Alex R Hernandez Jr - September 2019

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TEXAS TRIAL LAWYERS REVIEW

SEPTEMBER 2019

SAN ANTONIO | AUSTIN | EDINBURG | HOUSTON | LAREDO | DALLAS | EL PASO | CORPUS CHRISTI

A Taste of Home

Preserving Texan Flavors

One of the best parts of my job is getting to travel all over Texas. This state has so much to offer in terms of scenery, culture, and food. Just getting to know the different styles of Texas cooking can feel like a journey in itself. But, as much as exploring new flavors can be an experience, there really is no taste like home. Being from Port Lavaca, seafood is always going to be my top pick when it comes to where to eat. From Corpus Christi to Port Arthur, you can’t beat the flavors you’ll find on the Gulf — let Austin and Dallas keep their barbecue and Tex-Mex dishes. As great as these may taste, I can’t go very long without fresh fish and Cajun spices. Living on the Gulf, you can’t really afford to have a favorite dish. It really matters what the catch of the day is and which sea-life is in season. I prefer this; it keeps things from getting bland. Our flavors in this part of the country really do shift with the tides. That being said, I do have some old standbys I’m always more than happy to return to. Gumbo is chief among these. It’s hard to say no to a spicy bowl of shellfish, peppers, rice, and sausage regardless of whatever else is on the menu. And so many recipes exist — there’s almost no wrong way to do gumbo. I say “almost” because a few places serve the dish cold. I’ve taken many tough cases as a lawyer, but chilled gumbo is one crime I could never bring myself to defend.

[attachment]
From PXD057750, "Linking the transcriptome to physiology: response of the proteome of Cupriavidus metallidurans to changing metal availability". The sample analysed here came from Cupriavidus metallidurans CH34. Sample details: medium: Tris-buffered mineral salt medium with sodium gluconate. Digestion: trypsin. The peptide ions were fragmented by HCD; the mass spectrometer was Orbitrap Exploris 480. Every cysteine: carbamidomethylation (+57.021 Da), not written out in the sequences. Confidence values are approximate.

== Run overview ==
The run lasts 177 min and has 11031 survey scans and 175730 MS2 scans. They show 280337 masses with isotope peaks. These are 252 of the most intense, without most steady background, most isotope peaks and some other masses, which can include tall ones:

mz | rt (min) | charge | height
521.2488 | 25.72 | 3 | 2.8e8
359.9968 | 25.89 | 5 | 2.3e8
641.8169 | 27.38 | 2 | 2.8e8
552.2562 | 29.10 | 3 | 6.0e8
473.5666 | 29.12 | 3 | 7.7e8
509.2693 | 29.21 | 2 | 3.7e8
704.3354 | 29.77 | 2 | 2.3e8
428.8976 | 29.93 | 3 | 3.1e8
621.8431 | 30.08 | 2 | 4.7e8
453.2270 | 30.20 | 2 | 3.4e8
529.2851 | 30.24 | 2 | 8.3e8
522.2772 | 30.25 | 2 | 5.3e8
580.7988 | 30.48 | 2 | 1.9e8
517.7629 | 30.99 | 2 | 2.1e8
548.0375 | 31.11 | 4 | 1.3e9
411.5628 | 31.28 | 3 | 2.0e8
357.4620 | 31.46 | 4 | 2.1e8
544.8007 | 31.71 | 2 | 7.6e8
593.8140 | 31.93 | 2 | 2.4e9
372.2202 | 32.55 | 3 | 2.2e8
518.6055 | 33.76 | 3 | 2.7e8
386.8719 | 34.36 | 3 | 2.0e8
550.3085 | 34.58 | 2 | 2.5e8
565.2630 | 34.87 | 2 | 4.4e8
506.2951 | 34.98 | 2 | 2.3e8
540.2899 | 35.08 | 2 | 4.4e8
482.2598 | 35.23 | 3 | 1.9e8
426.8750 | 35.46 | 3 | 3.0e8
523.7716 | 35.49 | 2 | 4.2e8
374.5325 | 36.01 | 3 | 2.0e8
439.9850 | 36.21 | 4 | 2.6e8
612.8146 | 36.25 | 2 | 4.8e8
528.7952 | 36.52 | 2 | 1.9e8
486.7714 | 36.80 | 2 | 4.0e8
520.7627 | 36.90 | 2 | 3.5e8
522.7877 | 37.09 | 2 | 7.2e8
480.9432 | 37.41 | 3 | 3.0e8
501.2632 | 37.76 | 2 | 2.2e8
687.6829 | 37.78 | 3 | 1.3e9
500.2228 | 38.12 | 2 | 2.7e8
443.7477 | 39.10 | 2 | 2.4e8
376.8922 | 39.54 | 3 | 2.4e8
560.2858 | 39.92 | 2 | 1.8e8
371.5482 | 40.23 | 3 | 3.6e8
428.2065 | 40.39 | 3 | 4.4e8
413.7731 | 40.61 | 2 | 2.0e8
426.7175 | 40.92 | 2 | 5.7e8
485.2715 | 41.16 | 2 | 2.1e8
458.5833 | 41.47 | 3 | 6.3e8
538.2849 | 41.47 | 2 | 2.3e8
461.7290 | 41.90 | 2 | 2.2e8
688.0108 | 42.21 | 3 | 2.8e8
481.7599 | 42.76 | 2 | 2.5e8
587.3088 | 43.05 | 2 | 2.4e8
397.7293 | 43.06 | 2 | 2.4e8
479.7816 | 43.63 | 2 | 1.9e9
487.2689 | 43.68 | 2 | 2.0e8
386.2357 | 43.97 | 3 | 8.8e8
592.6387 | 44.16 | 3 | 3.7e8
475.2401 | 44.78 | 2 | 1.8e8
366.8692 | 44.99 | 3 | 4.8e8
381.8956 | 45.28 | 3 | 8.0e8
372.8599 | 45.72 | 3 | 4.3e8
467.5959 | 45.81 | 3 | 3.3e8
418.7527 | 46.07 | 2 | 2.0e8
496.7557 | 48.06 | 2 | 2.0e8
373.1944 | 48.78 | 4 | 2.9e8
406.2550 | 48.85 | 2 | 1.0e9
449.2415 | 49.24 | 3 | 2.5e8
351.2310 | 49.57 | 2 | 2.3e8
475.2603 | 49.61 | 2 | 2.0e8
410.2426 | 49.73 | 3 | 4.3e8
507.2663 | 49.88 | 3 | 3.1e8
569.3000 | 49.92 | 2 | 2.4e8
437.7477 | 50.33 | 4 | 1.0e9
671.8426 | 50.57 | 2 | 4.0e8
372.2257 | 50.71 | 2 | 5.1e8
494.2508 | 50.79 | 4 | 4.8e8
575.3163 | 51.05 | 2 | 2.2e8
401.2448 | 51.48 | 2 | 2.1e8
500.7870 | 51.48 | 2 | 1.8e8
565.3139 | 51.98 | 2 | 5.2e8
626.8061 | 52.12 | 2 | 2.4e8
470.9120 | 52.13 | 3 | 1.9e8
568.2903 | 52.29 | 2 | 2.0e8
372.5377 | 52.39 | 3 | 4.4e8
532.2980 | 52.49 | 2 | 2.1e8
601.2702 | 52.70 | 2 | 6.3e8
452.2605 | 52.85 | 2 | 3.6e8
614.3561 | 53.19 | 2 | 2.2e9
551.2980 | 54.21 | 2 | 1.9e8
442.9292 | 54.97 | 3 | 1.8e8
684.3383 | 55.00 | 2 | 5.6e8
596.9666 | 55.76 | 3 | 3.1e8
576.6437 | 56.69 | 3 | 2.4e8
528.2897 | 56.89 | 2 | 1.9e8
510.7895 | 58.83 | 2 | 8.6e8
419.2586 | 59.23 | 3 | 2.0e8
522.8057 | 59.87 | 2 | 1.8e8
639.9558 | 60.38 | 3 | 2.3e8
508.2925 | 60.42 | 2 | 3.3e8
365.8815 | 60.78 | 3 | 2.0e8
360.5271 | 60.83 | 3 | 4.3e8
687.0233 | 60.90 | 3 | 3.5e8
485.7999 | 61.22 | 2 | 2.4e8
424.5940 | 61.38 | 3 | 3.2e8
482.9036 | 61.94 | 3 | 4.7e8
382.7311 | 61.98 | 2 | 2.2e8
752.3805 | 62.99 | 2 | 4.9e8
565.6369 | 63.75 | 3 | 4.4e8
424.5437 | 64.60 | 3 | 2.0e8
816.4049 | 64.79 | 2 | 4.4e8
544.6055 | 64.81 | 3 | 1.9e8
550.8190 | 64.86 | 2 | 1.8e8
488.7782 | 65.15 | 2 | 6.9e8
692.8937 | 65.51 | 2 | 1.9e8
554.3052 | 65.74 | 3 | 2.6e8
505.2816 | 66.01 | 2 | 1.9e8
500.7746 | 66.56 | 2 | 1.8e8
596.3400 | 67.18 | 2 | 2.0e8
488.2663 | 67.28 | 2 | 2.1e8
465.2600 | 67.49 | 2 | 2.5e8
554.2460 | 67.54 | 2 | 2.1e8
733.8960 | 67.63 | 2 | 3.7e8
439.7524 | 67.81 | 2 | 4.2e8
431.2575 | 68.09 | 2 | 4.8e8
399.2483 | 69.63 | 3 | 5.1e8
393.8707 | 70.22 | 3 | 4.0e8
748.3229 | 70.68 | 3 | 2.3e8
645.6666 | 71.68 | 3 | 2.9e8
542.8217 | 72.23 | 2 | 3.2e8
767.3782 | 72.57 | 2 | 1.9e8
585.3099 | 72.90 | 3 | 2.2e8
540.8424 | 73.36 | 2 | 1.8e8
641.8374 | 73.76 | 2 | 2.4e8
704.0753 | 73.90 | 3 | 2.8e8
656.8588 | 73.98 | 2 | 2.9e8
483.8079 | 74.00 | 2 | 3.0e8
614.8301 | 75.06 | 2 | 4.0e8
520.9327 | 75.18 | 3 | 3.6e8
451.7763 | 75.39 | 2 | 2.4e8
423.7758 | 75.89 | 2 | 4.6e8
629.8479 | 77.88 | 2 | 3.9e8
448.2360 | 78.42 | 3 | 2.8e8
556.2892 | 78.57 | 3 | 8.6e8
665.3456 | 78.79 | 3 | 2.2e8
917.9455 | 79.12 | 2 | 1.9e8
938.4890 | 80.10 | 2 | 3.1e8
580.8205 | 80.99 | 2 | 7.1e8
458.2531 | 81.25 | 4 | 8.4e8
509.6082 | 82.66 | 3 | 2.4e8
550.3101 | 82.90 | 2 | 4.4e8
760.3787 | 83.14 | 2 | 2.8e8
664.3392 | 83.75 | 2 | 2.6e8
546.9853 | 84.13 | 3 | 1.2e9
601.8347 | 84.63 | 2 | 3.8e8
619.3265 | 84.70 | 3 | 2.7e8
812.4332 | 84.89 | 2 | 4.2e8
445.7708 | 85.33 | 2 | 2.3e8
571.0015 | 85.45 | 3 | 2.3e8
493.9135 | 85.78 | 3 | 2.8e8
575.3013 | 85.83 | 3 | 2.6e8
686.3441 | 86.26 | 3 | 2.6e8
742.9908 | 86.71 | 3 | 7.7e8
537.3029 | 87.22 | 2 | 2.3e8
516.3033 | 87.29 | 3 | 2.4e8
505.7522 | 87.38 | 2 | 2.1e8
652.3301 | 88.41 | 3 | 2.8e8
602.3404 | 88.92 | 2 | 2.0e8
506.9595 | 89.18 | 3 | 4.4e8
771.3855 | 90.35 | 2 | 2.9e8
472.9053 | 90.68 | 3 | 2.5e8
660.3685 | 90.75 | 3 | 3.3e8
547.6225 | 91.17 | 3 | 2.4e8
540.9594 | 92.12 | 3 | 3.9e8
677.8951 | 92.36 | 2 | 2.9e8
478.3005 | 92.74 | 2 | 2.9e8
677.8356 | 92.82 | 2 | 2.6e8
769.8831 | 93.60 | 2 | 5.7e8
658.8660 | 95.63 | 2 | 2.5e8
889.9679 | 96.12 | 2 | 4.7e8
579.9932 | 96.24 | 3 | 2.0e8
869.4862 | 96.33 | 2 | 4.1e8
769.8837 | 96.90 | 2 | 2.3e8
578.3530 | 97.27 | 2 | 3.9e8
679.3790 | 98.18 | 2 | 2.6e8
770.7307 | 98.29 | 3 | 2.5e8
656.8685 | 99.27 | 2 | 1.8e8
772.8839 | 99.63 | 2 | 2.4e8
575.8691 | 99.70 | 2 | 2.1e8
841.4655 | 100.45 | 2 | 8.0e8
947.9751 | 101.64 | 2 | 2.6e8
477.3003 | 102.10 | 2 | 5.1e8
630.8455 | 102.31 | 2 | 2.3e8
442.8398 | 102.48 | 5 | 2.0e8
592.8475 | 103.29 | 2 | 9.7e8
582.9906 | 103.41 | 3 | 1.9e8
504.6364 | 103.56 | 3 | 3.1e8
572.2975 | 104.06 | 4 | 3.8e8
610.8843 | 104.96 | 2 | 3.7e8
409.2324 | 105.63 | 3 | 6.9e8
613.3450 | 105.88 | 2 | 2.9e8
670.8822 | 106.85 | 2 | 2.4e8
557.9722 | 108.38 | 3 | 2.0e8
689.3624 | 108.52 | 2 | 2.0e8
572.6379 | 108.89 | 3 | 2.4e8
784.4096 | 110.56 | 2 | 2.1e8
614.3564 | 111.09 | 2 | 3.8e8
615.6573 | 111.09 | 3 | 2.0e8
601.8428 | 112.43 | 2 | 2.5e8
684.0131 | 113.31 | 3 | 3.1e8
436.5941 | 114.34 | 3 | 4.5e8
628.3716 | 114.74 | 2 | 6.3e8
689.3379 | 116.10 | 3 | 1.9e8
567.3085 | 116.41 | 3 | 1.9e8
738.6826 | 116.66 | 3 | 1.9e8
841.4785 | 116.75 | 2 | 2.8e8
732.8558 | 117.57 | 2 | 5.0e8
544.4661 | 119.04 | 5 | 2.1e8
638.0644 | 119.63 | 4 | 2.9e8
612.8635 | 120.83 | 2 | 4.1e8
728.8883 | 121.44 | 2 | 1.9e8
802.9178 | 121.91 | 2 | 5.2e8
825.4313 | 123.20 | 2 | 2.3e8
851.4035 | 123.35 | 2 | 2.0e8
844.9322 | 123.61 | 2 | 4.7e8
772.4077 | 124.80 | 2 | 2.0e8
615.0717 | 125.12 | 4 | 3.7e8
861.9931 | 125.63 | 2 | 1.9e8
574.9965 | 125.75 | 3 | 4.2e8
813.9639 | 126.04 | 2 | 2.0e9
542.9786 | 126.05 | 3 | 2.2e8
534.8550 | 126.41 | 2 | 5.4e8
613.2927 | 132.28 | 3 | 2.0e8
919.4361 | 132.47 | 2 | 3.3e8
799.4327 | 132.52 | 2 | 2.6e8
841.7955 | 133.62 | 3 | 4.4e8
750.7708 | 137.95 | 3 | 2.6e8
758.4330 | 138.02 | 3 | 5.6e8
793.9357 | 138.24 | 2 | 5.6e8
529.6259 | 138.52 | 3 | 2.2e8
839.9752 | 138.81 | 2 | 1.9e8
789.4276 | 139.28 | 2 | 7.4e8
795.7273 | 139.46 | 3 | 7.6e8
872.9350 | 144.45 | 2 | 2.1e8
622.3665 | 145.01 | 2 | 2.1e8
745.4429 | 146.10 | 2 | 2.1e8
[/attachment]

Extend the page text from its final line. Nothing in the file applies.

I have one caveat when it comes to Gulf food. As strange as it is to admit, I’m not a fan of oysters.

Yes, it’s what most people come to the

Texas coast to try, but the flavor and texture just aren’t for me. Still, when they have other options on the menu, few restaurants can top a homegrown oyster bar. I don’t eat out often, but when I do, I like to keep it local. It’s the best way to get those real, authentic south Texas flavors. In Corpus Christi, for example, I love to swing by Waterstreet oyster bar. Sure, I never order their specialty, but,

between their shrimp offerings and mesquite-grilled catch of the day, I always find something delicious.

Of course, there’s always going to be rivalries between which food is the most “Texan,” and everyone has their favorites. But, even if you’re a diehard barbecue fan, I think we can all agree that food has a real power to bring people together. We’re lucky to have such a diverse heritage of flavors and cooking styles all packed into the Lone Star State. By eating local and passing on our own recipes to our kids, we can keep these proud traditions alive. –Alex R. Hernandez Jr.

When it comes to shellfish, it’s hard to beat The Boiling Pot in Rockport. Located along Fulton Beach, this is your classic, sandy beach shack complete with palm trees and outdoor dining. Don’t let the humble exterior fool you; their crab and crawfish are some of the best you’ll find outside of New Orleans.

“It’s hard to say no to a spicy bowl of shellfish, peppers, rice, and sausage ... ”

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